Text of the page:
Monday, 10 June 2013

Manage your staff so they aim for excellence

I believe that Successful Management, which is the key to success in business, can be achieved by the following:

  1. Have clear aims.
  2. Ensure the aims are communicated openly to your staff – and make sure you listen to their responses.
  3. Monitor their progress.
  4. Give and receive feedback.
  5. Be honest in your dealings with all around you.
Step 1, Have Clear Aims, may not be easy at first.  Often I have found that the best approach is to involve all the staff in a group discussion where each person speaks about what they believe the aims should be (guided by the manager), with the agreed aims being defined at the end of the meeting. 

Using the business strategy as a guide helps here.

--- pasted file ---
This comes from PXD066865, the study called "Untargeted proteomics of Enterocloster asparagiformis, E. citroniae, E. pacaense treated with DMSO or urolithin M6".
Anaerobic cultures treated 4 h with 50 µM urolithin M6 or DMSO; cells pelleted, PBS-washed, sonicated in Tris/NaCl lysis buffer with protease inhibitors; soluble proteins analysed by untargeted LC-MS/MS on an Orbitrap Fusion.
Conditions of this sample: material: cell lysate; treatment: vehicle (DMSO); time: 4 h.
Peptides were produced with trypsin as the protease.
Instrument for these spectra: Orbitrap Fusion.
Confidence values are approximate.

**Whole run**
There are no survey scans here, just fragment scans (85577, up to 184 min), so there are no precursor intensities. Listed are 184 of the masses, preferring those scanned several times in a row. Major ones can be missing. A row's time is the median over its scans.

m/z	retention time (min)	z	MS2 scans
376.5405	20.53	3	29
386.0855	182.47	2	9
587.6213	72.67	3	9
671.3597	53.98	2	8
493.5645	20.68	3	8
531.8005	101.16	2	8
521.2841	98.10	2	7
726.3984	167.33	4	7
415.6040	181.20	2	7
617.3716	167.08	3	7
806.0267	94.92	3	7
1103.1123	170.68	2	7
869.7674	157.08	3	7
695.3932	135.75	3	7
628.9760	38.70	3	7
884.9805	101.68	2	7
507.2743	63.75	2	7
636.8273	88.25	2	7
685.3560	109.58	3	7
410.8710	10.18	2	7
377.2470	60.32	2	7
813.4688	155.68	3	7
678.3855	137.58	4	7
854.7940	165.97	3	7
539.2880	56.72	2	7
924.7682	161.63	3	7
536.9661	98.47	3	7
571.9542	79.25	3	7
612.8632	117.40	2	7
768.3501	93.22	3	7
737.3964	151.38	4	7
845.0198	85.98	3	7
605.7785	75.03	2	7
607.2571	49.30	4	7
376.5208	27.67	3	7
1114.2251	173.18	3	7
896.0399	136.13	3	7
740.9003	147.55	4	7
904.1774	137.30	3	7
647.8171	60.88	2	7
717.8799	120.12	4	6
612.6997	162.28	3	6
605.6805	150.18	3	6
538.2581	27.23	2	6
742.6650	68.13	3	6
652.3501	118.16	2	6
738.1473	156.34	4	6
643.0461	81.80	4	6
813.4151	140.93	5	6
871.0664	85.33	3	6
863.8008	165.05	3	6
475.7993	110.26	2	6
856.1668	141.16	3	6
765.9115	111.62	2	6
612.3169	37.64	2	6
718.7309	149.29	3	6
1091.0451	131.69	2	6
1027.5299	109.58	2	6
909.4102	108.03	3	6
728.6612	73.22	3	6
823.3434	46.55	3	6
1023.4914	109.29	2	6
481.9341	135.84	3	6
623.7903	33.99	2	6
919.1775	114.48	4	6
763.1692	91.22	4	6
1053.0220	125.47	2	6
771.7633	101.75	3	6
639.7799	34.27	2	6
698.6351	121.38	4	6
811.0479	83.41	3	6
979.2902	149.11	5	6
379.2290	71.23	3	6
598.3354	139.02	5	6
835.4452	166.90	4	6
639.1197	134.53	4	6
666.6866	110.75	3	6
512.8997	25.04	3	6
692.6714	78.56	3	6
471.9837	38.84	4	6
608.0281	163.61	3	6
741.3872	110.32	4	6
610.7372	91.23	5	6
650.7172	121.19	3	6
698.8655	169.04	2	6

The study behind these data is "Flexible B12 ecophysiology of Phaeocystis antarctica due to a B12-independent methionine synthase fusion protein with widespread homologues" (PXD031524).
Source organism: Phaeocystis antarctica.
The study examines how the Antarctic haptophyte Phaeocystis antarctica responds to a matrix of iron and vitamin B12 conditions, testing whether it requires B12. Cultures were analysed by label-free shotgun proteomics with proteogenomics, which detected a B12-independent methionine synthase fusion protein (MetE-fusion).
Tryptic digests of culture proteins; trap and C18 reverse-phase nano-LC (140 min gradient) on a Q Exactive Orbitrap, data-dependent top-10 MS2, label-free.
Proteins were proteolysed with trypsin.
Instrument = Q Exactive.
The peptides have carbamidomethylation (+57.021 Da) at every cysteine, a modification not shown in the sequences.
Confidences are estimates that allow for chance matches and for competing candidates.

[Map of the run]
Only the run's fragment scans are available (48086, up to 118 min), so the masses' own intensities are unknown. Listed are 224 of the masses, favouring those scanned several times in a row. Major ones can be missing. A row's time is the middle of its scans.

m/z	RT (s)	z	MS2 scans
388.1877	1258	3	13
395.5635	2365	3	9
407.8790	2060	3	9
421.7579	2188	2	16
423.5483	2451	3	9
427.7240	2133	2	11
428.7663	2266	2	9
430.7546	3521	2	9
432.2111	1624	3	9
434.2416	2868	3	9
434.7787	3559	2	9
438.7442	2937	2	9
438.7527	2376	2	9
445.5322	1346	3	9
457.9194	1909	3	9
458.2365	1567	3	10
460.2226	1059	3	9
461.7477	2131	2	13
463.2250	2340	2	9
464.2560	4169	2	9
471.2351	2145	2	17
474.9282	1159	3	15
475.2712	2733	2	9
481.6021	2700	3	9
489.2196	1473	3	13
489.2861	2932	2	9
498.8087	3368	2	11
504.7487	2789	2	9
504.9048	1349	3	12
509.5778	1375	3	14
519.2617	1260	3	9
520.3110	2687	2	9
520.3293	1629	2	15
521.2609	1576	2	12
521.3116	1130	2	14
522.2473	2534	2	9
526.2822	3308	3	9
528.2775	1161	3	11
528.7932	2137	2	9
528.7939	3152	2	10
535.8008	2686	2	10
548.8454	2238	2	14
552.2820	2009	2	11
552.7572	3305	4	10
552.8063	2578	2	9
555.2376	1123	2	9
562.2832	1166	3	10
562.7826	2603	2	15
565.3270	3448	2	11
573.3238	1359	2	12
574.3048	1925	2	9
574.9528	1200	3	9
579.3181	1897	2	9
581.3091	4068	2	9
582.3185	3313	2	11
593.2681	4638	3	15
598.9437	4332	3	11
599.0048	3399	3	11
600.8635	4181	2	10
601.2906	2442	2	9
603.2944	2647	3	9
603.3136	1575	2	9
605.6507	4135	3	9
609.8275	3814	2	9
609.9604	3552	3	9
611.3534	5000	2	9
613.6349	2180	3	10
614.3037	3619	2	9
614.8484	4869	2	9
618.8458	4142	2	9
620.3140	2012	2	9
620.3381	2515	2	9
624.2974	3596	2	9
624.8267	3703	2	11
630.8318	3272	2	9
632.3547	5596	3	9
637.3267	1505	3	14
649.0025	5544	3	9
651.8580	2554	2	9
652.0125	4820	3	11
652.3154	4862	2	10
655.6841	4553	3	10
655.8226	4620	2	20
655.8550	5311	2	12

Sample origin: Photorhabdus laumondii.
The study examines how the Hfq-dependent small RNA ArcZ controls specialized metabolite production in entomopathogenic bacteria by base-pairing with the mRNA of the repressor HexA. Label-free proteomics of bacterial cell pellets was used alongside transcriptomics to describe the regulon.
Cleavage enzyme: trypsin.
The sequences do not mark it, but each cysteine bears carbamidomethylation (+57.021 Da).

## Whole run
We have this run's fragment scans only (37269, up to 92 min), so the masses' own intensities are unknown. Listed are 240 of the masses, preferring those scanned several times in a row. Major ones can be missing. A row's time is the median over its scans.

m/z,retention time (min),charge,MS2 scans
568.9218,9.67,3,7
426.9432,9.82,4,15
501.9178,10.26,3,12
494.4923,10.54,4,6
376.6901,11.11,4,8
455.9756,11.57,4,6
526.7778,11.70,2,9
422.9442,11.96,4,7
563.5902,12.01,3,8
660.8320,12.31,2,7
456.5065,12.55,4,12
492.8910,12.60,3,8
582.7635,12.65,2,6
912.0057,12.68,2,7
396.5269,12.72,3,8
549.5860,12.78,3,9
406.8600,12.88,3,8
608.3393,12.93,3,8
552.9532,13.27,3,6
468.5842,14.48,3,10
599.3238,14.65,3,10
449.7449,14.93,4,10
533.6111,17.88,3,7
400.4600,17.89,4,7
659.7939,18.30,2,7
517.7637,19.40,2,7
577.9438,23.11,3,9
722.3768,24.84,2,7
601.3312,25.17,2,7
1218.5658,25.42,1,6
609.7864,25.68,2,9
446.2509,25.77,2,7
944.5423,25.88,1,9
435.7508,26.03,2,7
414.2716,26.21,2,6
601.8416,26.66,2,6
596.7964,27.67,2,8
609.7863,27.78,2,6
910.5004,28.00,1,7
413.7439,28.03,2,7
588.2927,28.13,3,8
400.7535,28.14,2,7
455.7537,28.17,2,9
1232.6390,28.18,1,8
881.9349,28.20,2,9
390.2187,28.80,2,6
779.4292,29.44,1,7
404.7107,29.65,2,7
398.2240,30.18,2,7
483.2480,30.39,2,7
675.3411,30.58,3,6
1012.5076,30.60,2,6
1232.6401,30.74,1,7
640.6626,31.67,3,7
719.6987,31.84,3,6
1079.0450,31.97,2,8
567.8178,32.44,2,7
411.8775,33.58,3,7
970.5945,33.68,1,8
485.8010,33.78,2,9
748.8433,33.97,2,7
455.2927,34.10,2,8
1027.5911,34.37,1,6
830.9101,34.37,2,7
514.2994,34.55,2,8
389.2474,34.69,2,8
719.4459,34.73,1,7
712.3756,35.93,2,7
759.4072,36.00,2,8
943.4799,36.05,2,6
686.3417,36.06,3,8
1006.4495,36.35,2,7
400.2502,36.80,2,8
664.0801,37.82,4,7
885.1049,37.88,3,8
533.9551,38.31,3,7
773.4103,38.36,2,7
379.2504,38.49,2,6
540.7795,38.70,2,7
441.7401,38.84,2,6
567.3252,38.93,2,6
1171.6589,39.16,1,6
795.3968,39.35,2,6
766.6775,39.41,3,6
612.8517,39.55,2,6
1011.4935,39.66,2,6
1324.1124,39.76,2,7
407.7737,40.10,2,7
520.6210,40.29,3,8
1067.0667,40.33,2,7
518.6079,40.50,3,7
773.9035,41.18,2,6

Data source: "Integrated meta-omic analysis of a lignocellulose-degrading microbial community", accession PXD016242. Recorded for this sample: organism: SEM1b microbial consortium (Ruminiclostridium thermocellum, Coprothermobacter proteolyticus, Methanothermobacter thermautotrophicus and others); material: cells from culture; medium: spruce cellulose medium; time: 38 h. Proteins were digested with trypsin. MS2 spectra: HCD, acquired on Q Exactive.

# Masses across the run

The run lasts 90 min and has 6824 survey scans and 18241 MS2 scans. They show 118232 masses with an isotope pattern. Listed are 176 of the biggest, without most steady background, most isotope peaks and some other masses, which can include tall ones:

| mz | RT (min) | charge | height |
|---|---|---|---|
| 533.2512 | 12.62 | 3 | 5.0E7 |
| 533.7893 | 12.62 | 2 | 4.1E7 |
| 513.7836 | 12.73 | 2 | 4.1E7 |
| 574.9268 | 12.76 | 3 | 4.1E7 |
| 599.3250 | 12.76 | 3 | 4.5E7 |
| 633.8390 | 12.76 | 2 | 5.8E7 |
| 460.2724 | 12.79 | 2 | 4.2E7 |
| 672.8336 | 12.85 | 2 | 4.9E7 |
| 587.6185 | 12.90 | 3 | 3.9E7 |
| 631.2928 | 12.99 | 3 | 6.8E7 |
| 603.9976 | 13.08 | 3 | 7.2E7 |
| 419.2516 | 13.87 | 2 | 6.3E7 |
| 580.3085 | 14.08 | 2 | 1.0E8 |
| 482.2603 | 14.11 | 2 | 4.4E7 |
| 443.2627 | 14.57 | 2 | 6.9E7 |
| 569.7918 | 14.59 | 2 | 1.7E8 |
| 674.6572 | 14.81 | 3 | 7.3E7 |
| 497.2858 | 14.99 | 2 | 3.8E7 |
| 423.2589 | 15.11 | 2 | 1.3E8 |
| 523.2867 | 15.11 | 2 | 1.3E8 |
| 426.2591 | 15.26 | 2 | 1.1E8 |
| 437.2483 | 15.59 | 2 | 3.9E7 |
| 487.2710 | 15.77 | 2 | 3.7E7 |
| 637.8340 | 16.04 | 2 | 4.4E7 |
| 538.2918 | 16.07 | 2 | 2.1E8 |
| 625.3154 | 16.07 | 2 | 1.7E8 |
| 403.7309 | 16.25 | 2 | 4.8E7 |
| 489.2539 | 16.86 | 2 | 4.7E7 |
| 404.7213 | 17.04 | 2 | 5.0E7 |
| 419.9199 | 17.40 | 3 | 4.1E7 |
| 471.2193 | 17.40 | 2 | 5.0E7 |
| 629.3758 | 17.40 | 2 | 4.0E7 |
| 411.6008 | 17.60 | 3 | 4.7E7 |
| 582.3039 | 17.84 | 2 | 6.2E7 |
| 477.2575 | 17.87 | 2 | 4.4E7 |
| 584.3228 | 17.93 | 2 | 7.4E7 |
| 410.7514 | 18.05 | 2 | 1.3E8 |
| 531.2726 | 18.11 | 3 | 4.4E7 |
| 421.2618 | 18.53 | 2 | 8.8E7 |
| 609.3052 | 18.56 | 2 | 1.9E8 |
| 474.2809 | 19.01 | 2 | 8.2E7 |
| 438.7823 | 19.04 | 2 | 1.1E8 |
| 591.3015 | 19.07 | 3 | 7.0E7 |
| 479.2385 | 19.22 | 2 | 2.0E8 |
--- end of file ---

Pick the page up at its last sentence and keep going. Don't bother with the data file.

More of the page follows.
This leads to Step 2, Communicate the Aims Openly, which means making sure the staff know what you expect them to achieve.  But please ensure you listen to and address their responses.  I have worked with too many managers who think it is their role to speak to their staff without listening.  (If a member of staff says a target date is not going to be made, listen to their explanation why and then go home and think about it before responding.  Often they will know better than you what is really going on.)

Don’t be afraid of setting a challenge, but the key here is Step 3, Monitor Progress.  Depending on what it is you actually do, targets may need to be monitored daily, weekly or monthly.  Share the good and bad news – it is wonderful to discover the commitment staff have to achieving the impossible.

However Step 4 Give and Receive Feedback should be applied much more often.  Make sure you meet at least some of your staff every day.  Exchange a casual word with them.  (Don’t spend ten minutes discussing the cricket score).  Say “Everything ok?” or “How are things going?”.  At this point you don’t need to do other than listen.